Best Finance Software for Ubuntu

Posted by jun auza On 1/18/2013
If you are too prissy about your finances then the old pen and paper method of bookkeeping doesn’t work that well in this technology age. You often tend to misplace those papers and yeah, it’s tedious writing every single detail out. Many users, these days, are moving towards finance software that helps them make their work easier. These tools help you organize your finances and make sure that all your bills, expenses and payments are manageable.

Though there are a lot of finance software available for Windows and Mac, our very own Ubuntu isn’t that far behind when it comes to tools that help you manage your money. There are a lot of great finance software available for Ubuntu that you can start using right away.

So, without much ado, here are some of the best finance software for Ubuntu:


Darhon Finance

Darhon is a personal finance program that helps you track your credit cards, bank accounts and investments. It is very user-friendly and can handle multiple currencies, bank reconciliations, split transactions and more. You can then generate customized reports and graphs for better visualization of your finances. Darhon also comes with a powerful search functionality that helps you filter your transactions and export them to a text file or print them in PDF. Most important of all, the free tool, though not open-source, does let you set up your budget and plan your expenses accordingly.

License: Proprietary
Price: Free



wxBanker

wxBanker is a free, open-source application that makes it easier to track balances in accounts. Once installed, you can add, edit and remove transactions and accounts without much trouble. Moreover, you can also make transfers, search for transactions, and view of a graph of balances over time. wxBanker comes with an integrated calculator that makes it easier to do quick calculations.

If you want, you can also install the latest version of the application by installing the PPA. To do that, simply open the terminal (Ctrl + Alt + T) and paste in the following commands:

sudo add-apt-repository ppa:wxbanker-users/ppa
sudo apt-get update && sudo apt-get install wxbanker


For other users who always swear by the most stable version possible, there is the Ubuntu Software Center that can take care of their need.

License: Open Source
Price: Free



Grisbi

Grisbi is a personal accounting software that can handle multiple accounts, currencies and users. Not only does it help you manage your money using third-party expenditure and receipt categories, it also helps you manage budgetary lines, financial years, and other important information. This makes it suitable for both personal and associative accounting. If you use the aforementioned GnuCash and don’t like it very much then you can easily switch to Grisbi by importing GnuCash files into it. Grisbi also supports importing accounts from QIF and OFX files. As for the reports, you can print them using LaTeX or export them via HTML (which can later be printed).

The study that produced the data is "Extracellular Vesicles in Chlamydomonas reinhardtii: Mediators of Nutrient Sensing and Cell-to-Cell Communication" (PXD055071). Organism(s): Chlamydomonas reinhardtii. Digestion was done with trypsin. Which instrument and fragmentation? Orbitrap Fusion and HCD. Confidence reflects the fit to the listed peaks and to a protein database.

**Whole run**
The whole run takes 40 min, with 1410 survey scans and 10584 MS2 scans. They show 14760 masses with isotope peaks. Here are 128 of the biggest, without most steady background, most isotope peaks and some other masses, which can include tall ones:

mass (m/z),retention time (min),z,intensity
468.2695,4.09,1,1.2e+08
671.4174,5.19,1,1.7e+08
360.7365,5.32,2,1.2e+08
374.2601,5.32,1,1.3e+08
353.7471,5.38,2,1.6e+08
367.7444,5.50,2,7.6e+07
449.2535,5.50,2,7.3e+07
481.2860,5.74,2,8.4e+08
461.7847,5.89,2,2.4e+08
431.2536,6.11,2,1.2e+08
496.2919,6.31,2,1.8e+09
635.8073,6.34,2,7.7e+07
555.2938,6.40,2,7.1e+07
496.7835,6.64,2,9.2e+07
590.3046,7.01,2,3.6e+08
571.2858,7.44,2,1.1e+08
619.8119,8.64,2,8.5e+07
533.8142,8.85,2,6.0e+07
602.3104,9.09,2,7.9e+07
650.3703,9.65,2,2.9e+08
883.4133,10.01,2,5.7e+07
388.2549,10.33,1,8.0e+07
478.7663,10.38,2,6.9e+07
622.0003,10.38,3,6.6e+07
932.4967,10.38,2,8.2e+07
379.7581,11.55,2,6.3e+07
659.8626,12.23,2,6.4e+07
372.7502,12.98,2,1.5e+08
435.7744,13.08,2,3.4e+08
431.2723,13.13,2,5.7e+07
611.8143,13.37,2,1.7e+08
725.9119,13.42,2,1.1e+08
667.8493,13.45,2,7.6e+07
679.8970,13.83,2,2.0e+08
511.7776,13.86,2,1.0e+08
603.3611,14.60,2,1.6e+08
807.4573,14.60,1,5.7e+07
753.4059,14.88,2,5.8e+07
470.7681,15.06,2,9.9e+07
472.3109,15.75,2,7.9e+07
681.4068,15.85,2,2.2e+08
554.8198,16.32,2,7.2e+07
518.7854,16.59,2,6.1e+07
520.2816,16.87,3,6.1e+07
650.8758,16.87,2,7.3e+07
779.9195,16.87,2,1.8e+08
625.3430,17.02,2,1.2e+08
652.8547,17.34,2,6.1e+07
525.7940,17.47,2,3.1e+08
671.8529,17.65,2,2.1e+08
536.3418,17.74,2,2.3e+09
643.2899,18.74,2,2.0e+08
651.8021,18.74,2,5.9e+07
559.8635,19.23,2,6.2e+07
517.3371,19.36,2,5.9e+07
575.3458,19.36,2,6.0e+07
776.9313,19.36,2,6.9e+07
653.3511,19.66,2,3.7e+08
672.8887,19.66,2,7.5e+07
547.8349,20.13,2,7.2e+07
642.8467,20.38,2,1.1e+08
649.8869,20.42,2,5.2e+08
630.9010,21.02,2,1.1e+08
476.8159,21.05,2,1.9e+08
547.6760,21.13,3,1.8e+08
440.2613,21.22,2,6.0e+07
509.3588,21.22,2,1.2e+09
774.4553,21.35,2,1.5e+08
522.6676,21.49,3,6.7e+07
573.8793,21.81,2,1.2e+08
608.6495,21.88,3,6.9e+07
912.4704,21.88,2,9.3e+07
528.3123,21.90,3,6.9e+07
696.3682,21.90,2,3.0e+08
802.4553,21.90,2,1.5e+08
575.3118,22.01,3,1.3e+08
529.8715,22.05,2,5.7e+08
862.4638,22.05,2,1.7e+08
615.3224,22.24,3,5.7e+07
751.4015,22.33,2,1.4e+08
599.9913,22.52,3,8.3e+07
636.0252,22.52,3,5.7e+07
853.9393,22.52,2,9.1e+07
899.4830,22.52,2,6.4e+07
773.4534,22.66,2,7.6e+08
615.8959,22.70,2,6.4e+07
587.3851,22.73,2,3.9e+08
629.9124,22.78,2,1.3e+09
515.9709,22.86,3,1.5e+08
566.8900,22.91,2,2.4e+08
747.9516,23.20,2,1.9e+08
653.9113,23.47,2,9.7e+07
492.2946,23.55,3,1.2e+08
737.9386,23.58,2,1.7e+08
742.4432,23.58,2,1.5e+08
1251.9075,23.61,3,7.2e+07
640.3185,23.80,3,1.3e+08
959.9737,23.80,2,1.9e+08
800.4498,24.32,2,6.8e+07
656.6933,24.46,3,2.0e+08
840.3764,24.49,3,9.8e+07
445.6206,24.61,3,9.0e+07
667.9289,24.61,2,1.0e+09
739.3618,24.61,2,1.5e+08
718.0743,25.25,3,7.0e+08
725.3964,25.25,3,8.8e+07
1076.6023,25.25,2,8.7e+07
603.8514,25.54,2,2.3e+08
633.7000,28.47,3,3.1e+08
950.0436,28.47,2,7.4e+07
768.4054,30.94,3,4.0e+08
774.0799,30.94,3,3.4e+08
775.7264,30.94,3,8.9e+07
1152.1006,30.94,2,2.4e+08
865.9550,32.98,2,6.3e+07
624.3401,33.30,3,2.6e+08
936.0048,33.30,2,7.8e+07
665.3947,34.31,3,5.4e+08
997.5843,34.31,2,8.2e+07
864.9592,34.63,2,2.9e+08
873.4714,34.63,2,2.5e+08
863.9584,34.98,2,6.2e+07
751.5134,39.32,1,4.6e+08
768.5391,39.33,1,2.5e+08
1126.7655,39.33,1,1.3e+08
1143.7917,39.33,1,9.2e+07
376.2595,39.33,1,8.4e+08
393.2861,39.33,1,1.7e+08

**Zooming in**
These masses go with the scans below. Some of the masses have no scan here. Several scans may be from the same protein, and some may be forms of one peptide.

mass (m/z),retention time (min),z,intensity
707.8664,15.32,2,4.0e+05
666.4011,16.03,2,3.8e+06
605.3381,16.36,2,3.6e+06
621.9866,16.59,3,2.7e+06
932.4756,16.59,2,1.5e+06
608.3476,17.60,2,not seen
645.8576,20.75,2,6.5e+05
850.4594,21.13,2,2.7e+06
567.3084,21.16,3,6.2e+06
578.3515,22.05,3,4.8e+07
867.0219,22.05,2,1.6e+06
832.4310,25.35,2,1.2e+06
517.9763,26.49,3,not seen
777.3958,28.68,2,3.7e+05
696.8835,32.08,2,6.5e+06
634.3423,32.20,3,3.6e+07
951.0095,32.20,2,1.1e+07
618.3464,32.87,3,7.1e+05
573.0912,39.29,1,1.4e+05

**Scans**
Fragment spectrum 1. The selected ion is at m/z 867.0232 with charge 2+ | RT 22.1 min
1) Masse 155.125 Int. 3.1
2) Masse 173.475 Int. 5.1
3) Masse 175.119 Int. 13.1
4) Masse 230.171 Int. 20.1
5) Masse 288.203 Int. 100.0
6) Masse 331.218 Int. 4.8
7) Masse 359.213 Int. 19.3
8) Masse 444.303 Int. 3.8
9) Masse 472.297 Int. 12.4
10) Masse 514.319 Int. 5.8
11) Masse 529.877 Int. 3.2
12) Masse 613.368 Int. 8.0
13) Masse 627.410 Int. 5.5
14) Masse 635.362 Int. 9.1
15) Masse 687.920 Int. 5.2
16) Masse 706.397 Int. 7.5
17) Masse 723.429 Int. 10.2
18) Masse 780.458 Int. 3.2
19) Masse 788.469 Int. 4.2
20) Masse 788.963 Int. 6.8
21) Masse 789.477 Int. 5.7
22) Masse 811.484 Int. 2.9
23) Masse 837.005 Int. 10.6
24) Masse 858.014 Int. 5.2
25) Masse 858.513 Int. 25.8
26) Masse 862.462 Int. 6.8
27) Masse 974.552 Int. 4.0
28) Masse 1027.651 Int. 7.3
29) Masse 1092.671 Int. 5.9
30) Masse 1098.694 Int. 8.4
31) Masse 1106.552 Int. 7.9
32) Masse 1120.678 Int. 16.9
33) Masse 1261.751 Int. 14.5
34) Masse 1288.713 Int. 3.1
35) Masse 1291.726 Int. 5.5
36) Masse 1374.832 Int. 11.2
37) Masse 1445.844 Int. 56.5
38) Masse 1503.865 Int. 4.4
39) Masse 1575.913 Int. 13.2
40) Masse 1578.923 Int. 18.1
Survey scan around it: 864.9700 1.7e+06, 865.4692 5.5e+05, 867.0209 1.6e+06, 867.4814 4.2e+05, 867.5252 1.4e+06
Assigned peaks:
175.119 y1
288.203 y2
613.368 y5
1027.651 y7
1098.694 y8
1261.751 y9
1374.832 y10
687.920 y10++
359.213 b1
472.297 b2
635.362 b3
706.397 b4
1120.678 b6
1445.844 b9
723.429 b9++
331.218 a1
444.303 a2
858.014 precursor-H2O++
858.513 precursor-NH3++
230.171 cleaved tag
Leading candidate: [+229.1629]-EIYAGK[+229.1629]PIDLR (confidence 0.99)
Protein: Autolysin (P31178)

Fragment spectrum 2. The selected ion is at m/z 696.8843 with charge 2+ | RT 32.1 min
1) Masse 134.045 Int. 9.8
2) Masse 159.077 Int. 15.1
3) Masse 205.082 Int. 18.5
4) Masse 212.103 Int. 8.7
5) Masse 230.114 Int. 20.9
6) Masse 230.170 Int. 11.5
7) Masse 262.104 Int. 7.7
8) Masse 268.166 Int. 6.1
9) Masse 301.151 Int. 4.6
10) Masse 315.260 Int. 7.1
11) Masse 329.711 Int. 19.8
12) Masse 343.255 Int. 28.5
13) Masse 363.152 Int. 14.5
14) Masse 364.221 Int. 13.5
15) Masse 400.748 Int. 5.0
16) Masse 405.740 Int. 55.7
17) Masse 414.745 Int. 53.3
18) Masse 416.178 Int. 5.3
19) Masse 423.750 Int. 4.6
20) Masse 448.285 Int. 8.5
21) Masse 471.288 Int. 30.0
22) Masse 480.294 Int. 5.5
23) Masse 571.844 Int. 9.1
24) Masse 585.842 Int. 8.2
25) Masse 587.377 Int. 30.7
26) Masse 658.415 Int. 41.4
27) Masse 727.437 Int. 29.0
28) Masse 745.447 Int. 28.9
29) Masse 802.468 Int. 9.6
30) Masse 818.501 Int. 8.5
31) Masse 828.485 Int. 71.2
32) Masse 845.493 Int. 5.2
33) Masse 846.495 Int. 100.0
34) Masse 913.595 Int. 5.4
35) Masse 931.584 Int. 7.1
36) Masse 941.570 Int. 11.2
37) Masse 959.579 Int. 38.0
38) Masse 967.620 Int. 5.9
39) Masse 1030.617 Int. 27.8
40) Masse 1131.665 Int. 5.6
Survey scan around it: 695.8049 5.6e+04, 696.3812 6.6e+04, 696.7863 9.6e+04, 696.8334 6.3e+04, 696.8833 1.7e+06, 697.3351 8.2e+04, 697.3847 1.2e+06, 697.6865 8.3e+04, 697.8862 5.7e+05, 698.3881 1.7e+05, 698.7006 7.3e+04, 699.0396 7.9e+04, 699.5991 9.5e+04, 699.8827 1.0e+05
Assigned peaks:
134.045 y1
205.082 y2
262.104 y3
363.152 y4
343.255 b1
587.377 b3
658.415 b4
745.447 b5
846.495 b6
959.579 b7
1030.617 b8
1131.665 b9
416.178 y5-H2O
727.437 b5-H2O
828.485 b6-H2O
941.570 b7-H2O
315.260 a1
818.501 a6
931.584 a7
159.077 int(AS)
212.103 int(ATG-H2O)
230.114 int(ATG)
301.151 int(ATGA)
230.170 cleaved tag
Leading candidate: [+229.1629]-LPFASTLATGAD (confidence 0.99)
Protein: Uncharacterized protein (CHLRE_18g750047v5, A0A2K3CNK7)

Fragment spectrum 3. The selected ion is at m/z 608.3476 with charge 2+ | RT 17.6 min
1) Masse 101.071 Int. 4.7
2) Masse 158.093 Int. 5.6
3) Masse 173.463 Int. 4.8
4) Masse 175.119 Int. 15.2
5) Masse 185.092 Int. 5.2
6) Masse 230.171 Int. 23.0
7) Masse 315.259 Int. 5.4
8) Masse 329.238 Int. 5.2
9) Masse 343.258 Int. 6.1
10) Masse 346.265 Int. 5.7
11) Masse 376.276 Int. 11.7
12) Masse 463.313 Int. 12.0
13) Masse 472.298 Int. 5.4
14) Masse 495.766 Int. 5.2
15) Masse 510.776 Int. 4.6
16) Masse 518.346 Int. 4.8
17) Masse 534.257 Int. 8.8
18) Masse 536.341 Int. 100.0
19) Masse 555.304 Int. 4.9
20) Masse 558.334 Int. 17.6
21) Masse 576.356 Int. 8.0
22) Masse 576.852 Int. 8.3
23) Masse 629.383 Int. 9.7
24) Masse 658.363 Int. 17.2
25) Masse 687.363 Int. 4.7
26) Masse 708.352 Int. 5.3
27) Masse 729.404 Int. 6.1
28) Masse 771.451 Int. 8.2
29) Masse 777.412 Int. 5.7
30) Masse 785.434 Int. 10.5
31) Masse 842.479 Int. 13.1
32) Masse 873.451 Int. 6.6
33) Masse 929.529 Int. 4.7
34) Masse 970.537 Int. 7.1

License: Open Source
Price: Free



GnuCash

GnuCash is probably one of the most popular money-managing applications out there for Linux. Suitable for small-business owners and individuals, this open-source application allows you to track your finances in multiple accounts and also keeps running and reconciled balances. The application supports customer, vendor, and employee processing and has a nicely designed interface. Moreover, users can also import data from Quicken QIF files and OFX files.

License: Open Source
Price: Free



Moneydance

Moneydance is a proprietary tool for personal finance that is available for Windows, Mac, Linux, and iOS. It handles online banking, bill payment, account management, budgeting, and investment tracking pretty well. Furthermore, Moneydance also supports multiple currencies thus making it easier for handling bigger transactions.

Moneydance also comes with a graphing tool that helps users generate visual reports of their income and expenses. You can customize the graph type, the date range, and any settings thus letting you get the graph you desire. Graphs can then be printed or saved as an image into PNG files.

License: Proprietary
Price: License needed for usage



You may also check out our other list of some of the best free and open-source finance and accounting software for Linux: Free and Open Source Finance/Accounting Software for Linux


Written by: Abhishek, a regular TechSource contributor and a long-time FOSS advocate.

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